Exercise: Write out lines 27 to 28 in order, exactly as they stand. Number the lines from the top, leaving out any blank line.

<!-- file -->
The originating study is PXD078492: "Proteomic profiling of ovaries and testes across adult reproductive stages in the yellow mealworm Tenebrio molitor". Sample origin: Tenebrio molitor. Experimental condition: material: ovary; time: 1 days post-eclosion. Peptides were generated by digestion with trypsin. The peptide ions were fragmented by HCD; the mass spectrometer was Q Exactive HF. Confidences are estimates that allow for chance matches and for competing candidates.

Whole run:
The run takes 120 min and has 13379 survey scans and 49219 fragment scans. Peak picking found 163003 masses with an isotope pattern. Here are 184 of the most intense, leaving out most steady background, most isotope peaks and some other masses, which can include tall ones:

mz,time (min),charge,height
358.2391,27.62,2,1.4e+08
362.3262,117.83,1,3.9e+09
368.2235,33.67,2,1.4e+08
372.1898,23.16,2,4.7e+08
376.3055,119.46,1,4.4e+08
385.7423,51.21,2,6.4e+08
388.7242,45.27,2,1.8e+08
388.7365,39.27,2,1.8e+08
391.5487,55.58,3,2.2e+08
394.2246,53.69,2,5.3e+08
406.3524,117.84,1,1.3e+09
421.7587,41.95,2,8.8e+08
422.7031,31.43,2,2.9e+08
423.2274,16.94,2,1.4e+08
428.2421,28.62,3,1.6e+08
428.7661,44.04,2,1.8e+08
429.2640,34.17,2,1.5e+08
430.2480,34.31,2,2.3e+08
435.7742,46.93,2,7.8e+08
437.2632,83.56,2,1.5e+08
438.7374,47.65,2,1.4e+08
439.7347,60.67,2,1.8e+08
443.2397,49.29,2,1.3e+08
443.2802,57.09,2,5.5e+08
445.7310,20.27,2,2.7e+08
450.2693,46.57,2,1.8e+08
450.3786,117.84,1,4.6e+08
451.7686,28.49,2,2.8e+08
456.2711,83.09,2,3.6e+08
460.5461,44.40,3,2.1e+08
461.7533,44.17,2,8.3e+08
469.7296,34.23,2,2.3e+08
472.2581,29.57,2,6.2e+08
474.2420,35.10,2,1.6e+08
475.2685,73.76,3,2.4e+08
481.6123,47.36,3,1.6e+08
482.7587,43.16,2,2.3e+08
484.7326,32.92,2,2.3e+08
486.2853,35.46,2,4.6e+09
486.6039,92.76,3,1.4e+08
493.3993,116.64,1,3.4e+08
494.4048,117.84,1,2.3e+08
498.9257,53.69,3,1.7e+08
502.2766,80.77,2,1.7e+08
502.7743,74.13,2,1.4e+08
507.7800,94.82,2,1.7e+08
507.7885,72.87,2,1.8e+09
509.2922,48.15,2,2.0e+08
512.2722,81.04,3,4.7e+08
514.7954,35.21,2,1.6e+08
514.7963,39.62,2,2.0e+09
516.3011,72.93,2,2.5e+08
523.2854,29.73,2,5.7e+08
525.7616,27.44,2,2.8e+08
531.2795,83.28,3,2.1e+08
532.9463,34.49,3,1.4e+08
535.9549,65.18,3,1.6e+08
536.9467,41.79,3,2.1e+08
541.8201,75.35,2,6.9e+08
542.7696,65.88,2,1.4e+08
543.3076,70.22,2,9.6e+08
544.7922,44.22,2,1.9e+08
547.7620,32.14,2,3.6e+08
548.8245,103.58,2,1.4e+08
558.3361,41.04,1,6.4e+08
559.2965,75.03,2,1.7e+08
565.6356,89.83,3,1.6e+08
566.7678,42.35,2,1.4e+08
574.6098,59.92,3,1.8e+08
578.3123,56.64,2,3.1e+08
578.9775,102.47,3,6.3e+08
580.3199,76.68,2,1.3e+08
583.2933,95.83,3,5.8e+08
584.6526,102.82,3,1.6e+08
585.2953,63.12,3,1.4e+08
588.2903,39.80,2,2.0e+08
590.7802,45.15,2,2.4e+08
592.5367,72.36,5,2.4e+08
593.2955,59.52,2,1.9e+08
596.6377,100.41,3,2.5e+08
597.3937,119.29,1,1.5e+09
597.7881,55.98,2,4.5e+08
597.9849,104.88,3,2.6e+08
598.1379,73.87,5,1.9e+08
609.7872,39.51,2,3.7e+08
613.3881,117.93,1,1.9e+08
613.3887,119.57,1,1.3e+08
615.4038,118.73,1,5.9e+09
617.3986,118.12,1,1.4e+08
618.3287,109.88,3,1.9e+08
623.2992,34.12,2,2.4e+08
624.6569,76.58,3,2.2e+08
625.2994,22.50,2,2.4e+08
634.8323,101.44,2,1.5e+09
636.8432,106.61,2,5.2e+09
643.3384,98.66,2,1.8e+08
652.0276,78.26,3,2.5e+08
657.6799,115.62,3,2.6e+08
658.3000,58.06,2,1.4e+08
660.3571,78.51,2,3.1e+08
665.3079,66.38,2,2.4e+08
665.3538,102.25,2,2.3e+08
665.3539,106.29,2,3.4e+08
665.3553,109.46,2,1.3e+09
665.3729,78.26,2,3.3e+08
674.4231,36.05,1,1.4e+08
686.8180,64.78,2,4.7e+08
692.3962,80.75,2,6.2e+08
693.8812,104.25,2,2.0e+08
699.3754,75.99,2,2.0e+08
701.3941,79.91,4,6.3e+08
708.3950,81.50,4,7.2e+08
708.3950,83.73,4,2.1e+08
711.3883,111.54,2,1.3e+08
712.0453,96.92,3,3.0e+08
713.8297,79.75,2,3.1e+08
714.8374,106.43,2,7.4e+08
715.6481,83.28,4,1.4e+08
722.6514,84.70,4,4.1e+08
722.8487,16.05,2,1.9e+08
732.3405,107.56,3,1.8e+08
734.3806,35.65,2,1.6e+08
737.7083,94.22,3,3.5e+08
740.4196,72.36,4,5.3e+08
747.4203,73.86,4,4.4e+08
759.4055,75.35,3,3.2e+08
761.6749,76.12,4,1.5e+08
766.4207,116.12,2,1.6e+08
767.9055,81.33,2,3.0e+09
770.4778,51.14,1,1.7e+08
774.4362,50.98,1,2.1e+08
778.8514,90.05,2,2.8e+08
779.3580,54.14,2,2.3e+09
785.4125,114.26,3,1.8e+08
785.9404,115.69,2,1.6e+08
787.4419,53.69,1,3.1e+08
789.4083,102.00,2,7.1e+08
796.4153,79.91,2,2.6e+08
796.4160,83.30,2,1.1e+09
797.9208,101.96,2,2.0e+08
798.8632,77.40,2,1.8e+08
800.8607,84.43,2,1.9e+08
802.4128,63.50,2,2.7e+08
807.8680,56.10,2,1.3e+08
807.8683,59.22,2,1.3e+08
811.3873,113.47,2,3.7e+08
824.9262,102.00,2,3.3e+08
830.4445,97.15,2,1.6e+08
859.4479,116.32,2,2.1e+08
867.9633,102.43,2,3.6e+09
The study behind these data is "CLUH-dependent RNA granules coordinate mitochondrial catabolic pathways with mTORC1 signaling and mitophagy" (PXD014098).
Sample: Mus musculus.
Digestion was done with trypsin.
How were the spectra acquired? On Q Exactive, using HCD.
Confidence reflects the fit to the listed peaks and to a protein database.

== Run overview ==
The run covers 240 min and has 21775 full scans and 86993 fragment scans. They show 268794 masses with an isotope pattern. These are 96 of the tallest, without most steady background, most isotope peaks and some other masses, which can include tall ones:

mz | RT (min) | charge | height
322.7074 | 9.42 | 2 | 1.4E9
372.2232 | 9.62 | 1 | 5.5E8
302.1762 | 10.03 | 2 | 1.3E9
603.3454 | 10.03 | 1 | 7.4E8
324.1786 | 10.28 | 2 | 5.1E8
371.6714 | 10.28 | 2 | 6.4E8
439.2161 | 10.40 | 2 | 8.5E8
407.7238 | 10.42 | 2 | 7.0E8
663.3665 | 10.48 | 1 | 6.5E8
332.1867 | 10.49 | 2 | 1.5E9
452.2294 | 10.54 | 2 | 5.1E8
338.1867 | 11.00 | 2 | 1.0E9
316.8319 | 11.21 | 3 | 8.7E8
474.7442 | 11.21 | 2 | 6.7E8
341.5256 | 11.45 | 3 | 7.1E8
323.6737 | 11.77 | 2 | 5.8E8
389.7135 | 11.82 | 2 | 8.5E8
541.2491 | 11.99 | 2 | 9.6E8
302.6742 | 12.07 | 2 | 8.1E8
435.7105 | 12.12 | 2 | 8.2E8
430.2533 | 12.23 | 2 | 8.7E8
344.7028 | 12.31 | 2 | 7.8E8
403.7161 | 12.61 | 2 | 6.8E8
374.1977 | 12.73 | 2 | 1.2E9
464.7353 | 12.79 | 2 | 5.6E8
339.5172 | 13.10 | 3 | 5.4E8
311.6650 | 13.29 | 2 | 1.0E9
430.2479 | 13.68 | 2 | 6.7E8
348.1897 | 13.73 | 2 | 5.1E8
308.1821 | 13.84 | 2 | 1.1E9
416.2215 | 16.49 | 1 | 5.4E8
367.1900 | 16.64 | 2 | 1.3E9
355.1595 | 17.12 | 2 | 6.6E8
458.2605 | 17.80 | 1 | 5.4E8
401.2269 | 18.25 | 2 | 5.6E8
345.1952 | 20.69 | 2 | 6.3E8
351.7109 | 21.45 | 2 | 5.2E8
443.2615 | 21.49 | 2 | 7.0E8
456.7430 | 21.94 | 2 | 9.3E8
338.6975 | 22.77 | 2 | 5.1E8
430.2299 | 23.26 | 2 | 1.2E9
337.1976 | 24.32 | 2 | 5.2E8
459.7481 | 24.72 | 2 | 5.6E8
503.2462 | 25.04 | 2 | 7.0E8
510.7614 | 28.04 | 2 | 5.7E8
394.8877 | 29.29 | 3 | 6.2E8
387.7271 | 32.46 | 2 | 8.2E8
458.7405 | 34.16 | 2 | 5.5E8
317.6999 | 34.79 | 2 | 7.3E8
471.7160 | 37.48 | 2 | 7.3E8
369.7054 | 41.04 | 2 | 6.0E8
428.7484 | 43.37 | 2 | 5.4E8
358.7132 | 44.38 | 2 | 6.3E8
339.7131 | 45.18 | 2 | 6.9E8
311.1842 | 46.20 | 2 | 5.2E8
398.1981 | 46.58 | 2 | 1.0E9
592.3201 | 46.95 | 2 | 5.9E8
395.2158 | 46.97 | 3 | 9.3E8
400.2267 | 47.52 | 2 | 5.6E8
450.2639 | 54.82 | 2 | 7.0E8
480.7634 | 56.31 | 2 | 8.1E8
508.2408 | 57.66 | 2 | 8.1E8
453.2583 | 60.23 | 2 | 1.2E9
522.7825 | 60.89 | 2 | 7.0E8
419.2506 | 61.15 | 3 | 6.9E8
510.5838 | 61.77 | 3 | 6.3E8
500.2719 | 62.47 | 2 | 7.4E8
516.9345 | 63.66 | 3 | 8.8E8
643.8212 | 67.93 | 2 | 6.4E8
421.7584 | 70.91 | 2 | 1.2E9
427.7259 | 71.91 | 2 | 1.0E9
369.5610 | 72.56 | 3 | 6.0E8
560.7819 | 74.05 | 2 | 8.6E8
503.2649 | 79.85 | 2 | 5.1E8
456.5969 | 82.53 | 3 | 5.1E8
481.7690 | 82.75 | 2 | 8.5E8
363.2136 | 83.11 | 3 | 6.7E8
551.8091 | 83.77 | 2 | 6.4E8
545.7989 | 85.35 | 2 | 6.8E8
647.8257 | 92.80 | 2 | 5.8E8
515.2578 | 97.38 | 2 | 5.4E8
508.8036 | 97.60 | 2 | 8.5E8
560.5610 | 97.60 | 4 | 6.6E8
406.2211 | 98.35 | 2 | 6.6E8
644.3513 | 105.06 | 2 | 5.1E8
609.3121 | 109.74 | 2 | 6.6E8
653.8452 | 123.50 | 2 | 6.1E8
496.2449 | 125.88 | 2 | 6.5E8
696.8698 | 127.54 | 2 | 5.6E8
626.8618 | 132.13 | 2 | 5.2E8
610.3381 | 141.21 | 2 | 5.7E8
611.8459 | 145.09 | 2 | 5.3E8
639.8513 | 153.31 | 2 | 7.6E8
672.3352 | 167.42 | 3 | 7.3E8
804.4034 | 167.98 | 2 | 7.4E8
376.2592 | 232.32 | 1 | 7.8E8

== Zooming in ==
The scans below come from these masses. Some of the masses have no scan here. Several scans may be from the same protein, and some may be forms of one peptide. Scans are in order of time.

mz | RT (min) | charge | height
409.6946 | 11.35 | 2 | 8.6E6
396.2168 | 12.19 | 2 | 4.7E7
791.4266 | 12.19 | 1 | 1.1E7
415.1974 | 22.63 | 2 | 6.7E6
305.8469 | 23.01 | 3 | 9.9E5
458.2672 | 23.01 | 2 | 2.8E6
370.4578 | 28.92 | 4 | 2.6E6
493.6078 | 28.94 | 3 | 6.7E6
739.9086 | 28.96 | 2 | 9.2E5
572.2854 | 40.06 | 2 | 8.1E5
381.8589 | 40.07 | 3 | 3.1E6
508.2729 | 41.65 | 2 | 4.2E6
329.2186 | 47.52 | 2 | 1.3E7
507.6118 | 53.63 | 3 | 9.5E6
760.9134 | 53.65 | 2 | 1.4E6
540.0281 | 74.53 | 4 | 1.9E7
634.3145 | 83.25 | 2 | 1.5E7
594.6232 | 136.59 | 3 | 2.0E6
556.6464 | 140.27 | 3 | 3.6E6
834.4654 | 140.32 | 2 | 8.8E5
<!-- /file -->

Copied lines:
443.2397,49.29,2,1.3e+08
443.2802,57.09,2,5.5e+08